LOS ANGELES (Aug. 30)
Harvard Law School professor Alan Dershowitz is a sought-after speaker, but Temple Adath Yeshurun in Syracuse, N.Y., may have scored a first by uninviting the veteran human rights advocate and prolific author.
Dershowitz was to deliver the keynote address and accept a Citizen of the Year award at the temple’s festive dinner on Sept. 6 — until dinner chairman Alan Burstein received some unsettling news.
Dershowitz, it appeared, had agreed to serve as counsel to a British law firm appealing the conviction of terrorist Abdel Basset al-Megrahi. The Libyan intelligence officer was found guilty by a panel of Scottish judges of murdering 270 people in the bombing of Pan Am Flight 103, which exploded over Lockerbie, Scotland, on Dec. 21, 1988.
The terrorist attack hit Syracuse particularly hard, since aboard the doomed plane were 35 students from Syracuse University. Honorees and participants of the temple dinner include the chancellor of Syracuse University, his wife and faculty members who still bear the emotional scars of the tragedy.
Under the circumstances, it would have been the height of insensitivity to ask the university leaders to share the dais with a man perceived to be an ally of the convicted terrorist, said Burstein, who is also a lawyer.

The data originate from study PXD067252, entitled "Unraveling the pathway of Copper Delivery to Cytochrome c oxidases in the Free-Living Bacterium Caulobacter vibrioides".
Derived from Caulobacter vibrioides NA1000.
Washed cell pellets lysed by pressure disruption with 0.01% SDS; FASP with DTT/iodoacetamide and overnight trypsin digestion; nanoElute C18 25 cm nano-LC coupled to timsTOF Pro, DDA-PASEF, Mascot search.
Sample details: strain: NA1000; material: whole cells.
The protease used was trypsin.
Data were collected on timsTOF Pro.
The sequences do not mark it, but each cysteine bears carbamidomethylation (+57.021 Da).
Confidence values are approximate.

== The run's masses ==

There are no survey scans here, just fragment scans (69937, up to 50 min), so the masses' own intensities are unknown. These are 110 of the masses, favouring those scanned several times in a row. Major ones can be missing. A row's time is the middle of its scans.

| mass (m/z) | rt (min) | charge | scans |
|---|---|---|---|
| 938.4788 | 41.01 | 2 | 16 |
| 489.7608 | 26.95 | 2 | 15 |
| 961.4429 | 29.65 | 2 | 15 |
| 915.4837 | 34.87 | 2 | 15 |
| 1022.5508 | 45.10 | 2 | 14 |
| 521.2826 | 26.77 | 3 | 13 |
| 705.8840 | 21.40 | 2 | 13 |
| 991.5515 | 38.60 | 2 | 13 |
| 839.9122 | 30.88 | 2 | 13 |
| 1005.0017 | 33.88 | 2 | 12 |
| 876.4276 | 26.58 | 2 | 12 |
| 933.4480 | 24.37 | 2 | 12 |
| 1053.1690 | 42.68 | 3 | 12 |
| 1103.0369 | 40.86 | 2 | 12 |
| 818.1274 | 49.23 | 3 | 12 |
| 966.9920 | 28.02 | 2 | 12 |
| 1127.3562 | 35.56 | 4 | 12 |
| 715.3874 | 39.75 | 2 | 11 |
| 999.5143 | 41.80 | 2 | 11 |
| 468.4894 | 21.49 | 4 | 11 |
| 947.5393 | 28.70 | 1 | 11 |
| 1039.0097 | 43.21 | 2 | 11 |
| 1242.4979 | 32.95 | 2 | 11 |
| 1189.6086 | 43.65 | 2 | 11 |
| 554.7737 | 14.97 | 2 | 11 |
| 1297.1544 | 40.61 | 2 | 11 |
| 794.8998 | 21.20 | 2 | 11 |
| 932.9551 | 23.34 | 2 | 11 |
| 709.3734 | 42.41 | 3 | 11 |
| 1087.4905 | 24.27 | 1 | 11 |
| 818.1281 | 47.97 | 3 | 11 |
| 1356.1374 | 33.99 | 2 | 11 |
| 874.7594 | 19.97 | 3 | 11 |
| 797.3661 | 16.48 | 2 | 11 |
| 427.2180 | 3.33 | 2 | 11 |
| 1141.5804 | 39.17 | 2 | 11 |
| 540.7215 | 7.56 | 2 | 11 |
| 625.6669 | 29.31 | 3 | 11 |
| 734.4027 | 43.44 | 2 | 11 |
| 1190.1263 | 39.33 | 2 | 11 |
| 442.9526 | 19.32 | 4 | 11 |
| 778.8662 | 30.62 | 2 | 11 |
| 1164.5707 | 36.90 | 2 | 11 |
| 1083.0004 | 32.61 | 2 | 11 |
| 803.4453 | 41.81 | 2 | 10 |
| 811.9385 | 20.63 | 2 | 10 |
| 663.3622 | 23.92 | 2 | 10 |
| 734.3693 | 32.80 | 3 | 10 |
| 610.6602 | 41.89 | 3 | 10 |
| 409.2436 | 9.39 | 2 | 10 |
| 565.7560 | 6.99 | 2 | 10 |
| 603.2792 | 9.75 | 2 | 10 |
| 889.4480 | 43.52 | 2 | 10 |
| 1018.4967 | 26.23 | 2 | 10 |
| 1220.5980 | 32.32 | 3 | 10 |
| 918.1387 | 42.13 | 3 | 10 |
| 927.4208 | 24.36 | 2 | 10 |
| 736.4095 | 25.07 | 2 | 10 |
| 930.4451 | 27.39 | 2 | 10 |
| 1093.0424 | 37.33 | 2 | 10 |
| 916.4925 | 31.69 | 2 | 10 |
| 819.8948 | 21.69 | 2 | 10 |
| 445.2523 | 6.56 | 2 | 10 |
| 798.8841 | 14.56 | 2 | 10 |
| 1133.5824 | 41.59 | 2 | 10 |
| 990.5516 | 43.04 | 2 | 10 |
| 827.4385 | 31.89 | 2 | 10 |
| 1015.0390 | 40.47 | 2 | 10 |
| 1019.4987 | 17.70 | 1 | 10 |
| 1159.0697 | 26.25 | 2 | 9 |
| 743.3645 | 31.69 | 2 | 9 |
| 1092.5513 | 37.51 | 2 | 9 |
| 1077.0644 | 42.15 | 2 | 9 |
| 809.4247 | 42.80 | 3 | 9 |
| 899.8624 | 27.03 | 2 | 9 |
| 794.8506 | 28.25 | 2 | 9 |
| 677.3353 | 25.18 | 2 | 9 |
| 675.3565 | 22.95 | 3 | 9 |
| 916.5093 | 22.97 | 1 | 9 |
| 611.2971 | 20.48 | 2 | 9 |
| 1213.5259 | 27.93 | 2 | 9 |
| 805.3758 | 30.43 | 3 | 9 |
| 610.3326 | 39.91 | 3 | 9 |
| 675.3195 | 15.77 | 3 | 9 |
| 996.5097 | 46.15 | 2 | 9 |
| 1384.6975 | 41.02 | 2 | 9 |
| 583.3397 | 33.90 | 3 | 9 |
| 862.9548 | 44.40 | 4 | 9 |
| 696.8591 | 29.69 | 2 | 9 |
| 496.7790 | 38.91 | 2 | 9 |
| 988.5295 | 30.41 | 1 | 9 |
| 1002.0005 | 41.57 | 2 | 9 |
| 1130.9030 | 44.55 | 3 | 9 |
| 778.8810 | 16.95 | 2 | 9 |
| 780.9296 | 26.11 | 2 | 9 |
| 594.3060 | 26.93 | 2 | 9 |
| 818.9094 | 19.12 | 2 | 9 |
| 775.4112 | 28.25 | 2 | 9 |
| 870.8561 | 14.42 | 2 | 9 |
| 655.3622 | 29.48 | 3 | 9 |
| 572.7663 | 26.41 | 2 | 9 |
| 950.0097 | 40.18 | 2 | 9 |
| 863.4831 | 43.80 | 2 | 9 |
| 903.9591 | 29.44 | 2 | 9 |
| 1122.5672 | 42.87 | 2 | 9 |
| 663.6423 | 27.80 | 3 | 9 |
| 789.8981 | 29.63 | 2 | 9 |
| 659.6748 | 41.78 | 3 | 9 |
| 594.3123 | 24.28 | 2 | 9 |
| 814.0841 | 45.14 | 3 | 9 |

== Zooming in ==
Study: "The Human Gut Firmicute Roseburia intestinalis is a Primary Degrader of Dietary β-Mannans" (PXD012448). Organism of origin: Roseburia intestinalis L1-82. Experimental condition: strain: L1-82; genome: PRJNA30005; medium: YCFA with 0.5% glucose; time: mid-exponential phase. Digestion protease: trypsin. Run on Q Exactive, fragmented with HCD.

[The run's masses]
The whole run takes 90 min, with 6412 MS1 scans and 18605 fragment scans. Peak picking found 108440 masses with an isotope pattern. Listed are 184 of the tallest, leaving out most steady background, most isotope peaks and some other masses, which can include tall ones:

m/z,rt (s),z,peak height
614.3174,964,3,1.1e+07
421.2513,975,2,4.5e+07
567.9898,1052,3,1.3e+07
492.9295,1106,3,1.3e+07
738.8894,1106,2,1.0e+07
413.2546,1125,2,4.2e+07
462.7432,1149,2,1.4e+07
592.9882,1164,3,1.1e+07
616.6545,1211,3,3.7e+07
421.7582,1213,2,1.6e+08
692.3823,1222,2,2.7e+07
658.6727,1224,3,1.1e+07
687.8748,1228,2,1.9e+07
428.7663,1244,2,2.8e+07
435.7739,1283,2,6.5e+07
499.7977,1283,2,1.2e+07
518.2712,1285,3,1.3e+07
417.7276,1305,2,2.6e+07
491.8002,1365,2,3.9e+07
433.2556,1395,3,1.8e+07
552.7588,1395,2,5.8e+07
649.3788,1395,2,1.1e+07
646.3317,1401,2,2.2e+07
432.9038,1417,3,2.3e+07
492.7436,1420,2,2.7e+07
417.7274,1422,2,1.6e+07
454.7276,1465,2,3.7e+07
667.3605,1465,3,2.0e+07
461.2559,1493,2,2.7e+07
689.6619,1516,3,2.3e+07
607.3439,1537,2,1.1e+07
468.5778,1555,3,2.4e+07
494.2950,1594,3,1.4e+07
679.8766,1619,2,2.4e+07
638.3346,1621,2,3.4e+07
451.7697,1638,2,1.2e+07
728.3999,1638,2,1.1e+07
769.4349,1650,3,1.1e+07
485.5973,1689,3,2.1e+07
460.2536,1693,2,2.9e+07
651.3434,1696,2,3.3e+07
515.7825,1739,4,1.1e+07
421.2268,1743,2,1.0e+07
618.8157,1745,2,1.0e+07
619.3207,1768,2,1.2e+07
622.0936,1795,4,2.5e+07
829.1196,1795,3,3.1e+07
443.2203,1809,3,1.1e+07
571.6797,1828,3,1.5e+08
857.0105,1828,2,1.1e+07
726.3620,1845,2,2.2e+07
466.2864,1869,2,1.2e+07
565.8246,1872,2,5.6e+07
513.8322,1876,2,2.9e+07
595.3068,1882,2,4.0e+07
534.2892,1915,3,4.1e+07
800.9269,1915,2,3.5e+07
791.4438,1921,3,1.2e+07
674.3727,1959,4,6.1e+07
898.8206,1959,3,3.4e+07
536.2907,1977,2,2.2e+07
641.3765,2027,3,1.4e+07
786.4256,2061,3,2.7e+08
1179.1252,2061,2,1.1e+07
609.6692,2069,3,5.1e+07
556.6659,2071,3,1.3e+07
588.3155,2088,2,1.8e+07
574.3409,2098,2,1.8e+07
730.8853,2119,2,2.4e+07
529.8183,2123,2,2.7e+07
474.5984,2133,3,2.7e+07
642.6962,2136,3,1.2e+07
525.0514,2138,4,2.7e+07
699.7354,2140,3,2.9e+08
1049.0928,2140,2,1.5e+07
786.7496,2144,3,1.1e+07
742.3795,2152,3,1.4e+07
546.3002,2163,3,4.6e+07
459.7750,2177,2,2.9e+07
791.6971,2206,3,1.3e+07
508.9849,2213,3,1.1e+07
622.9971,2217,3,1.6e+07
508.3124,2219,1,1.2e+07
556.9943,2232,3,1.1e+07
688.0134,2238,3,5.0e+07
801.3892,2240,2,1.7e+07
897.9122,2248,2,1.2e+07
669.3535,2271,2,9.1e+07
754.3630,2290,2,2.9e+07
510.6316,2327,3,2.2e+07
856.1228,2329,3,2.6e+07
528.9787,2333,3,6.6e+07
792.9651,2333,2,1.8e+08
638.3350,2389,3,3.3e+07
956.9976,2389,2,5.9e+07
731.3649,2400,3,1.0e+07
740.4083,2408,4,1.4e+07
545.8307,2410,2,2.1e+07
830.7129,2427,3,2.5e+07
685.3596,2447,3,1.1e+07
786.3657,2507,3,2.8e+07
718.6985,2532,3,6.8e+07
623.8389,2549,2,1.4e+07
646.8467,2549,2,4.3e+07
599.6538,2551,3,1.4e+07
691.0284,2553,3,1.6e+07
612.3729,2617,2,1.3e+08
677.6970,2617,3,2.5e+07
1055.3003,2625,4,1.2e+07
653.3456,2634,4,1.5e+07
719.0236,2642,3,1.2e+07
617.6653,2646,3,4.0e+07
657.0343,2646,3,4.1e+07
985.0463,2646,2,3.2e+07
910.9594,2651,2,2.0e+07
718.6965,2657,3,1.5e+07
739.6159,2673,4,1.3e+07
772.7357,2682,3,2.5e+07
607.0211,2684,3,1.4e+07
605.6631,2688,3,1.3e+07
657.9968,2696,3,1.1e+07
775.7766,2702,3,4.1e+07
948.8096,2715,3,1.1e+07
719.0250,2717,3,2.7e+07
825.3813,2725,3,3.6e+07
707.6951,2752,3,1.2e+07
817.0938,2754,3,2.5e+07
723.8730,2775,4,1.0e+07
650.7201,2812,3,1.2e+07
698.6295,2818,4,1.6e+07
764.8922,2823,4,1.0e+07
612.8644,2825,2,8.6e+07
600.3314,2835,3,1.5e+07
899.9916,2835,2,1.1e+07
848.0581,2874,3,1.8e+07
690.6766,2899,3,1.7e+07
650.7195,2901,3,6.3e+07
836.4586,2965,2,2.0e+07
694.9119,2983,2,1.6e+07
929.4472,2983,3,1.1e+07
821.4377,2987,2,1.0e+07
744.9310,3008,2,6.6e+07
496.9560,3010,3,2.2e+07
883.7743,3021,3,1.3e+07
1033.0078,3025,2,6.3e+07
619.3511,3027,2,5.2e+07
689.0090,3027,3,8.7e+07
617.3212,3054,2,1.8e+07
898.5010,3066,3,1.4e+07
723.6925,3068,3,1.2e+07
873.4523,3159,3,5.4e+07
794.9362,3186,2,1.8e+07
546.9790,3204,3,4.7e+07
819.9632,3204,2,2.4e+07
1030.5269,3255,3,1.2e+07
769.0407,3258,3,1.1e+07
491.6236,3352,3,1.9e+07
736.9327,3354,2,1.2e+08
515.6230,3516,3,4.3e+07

The Harvard professor responded with characteristic vigor during a phone interview, describing the temple’s reversal as a “21st century version of legal McCarthyism.”
He noted that there was widespread doubt among Western intelligence agencies and even some of the families of the British victims that al-Megrahi was the actual perpetrator.
“It is at least as likely that the bombing was carried out not by a Libyan agent but by someone connected with the Popular Front for the Liberation of Palestine General Command,” Dershowitz said.
He added that his role was limited to objectively evaluating the validity of the eyewitness testimony that helped convict al-Megrahi.
“There could be no greater assault on the memory of the murdered victims than the conviction of the wrong man and the failure to prosecute the right man,” Dershowitz said. “It is preposterous to criticize any lawyer for seeking the truth. I have been doing that all my life and will continue to do so as long as God gives me the strength.”
Dershowitz said he had received several letters of support from temple members criticizing the decision to uninvite him. Burstein said only two couples among 500 guests had canceled their reservations.
During a number of phone interviews, the two principals agreed that if Dershowitz had been aware of the special loss by the Syracuse community — and Burstein of Dershowitz’s very limited role in the appeal — the unfortunate incident might have been avoided.
Al-Megrahi, 49, has been sentenced to life in prison. His appeal will be heard on Oct. 15 by a panel of five Scottish judges sitting at Camp Zeist in the Netherlands.